[Nigel then waited for Bob who retraced his ride to collect a forgotten gift for his wife, but when Bob failed to catch up, and without GPS or a map, he headed towards Impruenta].

My own safety became my priority and I upped the pace and went into time-trial mode to catch up the bunch. Once in this most picturesque village, we found the hotel, stowed the bikes, showered and caught the bus to Florence.

We first had a look at the Ponte Vecchio - the most ancient bridge in the city. We then proceeded to the cathedral and the nearby Baptistery.

Our last port of call on this cultural jolly was the Piazza Della Signoria…which contains many imposing sculptures. We caught the bus back to Impruenta and met up with the rest.

This was furniture shop owner, Peter Lawson and son, Charlie’s, last day of cycling. Charlie’s feet were suffering in the hot sunshine. The top time-trialist had two black toes from recently-purchased racing shoes and could barely walk, let alone cycle, a further 300 miles.

The following morning they caught a train to Pisa and met up with the group for the last night’s dinner celebrations.

My forfeit for not waiting long enough for Bob and for forgetting to hand in my room card in Siena was to look after Tuscany Ted for the following day’s cycle.

Day 5 Florence to Bologne 150km or 170km; Altitude Gain 2367m or 2,755m

Nick Read and I got underway at 7.45am in hot pursuit of Anthony Nicholls who had left five minutes earlier. After putting the boot in for half an hour, we by-passed Florence and there was still no sign of the eccentric medic.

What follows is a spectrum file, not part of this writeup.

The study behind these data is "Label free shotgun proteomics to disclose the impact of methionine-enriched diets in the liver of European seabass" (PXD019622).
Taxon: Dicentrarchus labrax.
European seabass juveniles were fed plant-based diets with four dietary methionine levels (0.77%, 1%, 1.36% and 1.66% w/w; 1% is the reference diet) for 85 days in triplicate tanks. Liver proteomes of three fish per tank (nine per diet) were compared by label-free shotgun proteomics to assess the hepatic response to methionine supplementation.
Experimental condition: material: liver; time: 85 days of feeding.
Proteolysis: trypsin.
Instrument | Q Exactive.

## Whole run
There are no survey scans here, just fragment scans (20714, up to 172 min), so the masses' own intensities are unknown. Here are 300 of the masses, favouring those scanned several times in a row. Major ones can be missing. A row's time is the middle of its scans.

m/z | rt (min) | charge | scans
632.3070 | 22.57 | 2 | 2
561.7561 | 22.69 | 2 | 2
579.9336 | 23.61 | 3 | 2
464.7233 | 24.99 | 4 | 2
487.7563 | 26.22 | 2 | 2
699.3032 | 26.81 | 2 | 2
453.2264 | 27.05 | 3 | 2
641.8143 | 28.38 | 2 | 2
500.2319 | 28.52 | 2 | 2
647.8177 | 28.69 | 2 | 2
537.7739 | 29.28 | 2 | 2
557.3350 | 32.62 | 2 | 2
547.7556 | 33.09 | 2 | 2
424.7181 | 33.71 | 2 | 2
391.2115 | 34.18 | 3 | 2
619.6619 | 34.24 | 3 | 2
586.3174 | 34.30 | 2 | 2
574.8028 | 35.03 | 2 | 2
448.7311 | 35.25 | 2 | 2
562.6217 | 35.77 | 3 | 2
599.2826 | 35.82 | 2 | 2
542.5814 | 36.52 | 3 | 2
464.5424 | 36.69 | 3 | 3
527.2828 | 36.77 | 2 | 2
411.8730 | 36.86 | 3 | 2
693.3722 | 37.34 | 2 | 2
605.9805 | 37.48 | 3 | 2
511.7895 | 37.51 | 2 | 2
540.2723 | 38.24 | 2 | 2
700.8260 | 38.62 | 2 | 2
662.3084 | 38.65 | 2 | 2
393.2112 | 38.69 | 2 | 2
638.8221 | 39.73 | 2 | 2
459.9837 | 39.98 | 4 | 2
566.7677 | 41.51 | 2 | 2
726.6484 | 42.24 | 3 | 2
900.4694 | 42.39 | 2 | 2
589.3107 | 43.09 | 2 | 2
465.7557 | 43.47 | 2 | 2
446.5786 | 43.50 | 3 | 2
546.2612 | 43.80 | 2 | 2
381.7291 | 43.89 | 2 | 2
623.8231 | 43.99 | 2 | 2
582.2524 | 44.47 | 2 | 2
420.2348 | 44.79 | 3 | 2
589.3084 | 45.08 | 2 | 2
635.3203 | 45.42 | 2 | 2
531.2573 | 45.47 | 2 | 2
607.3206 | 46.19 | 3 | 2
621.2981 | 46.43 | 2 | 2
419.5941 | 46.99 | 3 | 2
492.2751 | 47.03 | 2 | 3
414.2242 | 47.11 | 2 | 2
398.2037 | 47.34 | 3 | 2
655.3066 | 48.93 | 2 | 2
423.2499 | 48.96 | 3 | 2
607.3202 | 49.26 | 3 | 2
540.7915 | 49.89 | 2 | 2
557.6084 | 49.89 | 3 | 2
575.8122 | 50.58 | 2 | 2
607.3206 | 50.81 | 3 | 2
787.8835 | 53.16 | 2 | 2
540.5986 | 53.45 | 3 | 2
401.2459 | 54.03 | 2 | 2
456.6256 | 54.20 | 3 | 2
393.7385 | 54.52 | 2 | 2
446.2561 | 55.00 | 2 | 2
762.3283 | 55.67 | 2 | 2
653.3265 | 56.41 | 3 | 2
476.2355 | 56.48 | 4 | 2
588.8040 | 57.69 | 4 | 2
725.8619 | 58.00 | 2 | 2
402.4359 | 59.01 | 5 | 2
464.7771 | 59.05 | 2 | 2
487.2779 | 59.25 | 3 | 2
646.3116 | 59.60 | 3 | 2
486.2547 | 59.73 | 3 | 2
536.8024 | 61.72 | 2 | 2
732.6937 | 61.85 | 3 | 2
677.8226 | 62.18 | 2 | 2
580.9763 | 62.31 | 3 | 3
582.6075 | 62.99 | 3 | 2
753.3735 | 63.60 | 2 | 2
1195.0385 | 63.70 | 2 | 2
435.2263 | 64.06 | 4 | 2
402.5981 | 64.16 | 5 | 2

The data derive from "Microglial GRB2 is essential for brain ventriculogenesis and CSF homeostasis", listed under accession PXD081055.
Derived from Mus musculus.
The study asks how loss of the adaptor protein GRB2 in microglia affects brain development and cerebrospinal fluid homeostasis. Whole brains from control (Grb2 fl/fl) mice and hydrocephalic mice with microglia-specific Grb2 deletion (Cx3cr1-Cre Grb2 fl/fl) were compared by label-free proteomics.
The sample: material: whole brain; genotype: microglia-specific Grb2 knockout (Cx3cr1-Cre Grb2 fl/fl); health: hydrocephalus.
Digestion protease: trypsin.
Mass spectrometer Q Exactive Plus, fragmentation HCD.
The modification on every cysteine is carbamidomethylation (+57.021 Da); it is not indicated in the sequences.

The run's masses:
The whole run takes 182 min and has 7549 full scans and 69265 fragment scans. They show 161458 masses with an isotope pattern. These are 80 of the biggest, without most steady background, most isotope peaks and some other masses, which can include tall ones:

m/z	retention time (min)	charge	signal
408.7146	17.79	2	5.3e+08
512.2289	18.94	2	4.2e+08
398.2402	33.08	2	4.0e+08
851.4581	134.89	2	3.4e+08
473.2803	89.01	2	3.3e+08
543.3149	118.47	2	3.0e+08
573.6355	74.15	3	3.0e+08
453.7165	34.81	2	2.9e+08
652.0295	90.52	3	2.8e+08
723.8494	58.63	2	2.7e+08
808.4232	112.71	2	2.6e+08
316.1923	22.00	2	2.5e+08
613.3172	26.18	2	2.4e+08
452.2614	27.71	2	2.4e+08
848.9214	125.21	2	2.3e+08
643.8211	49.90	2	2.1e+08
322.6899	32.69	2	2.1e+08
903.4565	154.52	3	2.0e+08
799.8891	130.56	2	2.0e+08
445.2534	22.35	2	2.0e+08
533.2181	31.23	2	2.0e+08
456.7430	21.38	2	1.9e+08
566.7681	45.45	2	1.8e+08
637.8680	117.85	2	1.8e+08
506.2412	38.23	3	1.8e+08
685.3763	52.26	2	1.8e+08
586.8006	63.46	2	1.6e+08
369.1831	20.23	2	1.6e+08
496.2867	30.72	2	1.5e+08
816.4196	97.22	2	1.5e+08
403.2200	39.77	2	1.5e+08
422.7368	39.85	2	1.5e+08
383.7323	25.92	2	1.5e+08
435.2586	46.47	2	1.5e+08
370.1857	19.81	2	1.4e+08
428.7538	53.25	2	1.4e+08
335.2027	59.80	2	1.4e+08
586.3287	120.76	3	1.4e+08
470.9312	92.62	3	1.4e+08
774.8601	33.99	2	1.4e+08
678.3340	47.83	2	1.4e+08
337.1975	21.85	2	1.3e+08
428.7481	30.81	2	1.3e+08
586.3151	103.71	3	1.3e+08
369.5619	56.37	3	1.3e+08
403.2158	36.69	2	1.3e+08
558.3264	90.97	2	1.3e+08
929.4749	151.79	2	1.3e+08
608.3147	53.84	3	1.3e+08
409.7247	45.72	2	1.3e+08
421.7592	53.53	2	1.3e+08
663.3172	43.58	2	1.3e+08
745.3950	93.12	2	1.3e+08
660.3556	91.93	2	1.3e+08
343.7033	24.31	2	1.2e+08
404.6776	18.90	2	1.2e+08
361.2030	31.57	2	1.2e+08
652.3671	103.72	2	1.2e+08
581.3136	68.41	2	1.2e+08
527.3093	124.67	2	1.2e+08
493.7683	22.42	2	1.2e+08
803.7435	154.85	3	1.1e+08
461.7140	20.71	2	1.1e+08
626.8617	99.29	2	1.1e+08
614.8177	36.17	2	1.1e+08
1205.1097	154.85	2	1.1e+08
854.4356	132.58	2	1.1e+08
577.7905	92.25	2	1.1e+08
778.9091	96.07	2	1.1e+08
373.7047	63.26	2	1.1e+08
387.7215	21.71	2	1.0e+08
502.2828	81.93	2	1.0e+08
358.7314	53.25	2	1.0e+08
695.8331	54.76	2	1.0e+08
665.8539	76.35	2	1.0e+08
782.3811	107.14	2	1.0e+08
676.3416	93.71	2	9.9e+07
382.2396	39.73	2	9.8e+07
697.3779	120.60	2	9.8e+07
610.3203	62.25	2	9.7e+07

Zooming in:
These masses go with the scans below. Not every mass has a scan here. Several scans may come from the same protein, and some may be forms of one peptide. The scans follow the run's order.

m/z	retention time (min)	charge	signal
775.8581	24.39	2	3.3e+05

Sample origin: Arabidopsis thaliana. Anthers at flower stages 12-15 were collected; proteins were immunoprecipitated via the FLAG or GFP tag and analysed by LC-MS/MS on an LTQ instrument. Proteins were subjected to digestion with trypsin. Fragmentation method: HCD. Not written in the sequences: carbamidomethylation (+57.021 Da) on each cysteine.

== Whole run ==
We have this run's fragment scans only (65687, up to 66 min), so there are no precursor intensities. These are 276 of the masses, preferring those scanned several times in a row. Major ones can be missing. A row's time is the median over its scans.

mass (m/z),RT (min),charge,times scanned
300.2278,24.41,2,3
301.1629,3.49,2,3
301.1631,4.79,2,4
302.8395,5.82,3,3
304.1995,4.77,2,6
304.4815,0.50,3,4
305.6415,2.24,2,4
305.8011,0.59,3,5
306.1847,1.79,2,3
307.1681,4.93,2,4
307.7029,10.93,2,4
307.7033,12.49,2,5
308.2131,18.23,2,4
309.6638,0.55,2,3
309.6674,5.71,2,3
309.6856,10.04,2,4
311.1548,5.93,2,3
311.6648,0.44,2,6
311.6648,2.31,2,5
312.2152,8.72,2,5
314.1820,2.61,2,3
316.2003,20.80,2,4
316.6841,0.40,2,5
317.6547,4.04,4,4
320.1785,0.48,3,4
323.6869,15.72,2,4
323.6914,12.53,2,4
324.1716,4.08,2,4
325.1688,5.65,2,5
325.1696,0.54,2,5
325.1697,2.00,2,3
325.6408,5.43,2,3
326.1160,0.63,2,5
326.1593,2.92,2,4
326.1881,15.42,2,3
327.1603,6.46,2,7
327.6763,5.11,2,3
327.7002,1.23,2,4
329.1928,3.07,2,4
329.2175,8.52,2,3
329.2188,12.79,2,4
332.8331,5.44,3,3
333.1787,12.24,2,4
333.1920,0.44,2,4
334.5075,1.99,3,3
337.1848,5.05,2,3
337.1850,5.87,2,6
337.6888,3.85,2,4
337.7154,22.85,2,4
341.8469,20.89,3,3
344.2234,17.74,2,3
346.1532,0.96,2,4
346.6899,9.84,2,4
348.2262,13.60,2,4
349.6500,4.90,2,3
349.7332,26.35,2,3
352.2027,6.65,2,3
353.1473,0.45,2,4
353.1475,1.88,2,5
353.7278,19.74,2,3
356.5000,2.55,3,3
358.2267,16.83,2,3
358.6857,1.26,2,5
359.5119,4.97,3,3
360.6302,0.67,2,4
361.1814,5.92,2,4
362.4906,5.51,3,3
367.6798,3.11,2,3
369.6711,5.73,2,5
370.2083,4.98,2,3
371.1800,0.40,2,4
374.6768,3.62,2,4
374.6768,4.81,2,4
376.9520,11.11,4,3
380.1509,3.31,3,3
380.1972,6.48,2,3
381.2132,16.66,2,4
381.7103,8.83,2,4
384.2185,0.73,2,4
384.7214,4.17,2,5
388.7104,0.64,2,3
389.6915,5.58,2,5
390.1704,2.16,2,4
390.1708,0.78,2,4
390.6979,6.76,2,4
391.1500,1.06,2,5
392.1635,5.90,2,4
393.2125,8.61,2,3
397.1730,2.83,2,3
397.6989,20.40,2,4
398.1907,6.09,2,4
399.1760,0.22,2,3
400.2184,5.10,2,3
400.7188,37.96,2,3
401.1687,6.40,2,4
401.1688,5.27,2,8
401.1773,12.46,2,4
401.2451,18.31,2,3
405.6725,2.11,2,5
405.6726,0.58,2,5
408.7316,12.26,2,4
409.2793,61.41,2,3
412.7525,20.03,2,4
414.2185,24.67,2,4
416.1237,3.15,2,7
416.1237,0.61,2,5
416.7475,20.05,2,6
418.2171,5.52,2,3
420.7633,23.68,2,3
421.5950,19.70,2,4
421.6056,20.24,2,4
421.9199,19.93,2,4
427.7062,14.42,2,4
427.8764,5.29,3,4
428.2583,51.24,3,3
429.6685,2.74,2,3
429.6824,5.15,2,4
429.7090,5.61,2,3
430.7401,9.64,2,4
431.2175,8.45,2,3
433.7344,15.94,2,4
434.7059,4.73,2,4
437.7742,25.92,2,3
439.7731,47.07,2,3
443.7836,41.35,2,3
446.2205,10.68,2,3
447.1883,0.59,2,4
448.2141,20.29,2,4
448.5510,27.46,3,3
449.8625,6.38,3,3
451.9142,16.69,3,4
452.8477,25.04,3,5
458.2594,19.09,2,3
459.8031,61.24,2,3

We figured he must have been photographing the most amazing view of Florence in the early morning sun somewhere off the main route. Later on we found out he had suffered a puncture within minutes of leaving the hotel.

Nick and I pressed on through Fiesole and a few kilometres from Olmo we took a small break to check the map.

We decided to try and catch up some other riders as we were running out of map to the north and, without a Garmin, would be in a spot of bother. Having studied the route profile with the huge climb towards Firenzuola pending, we decided to take a quick refuel stop outside a supermarket in Scarperia.

After enjoying various treats we got on the road and immediately spotted the Dad’s Army gang plus a few extra troops 200m in front. Naturally we rushed to greet them. We marched on with the soldiers, enjoying the relaxed pace. The climb, at times at a 15 percent gradient, lasted for almost 10km.

The next 35km was a downhiller’s delight, with sweeping switchbacks that were even banked to encourage the brave. The surface was perfect, which further enhanced our enjoyment. The 650m drop in altitude culminated with the most amazing traverse of a deep river gorge.

By now Nick and I were in company with our group’s top dogs: brother-in-laws, Richard Hignett and Chris Eccles, Jon Webber, Anthony Nicholls and Chris Bower.

The next big climb was adjacent to Mt La Fine; a 10km ascent with much of the gradient up to 15 percent. I tested the team for the first 5km with speeds up to 24kmh. This was too much for Jon, Ant and Nick - so then there were three.

Richard then took the lead, upped the pace and I just about stayed on his wheel. Chris Bower dropped off to save himself for a last-ditch sprint to the summit. Richard dropped me a minute or so later but, thankfully, we had put 200m into Chris.

Out of the group, only perhaps James Jackson could have challenged Richard to the top. I soon tired but just kept far enough in front of the dermatologist to grab silver on the climb.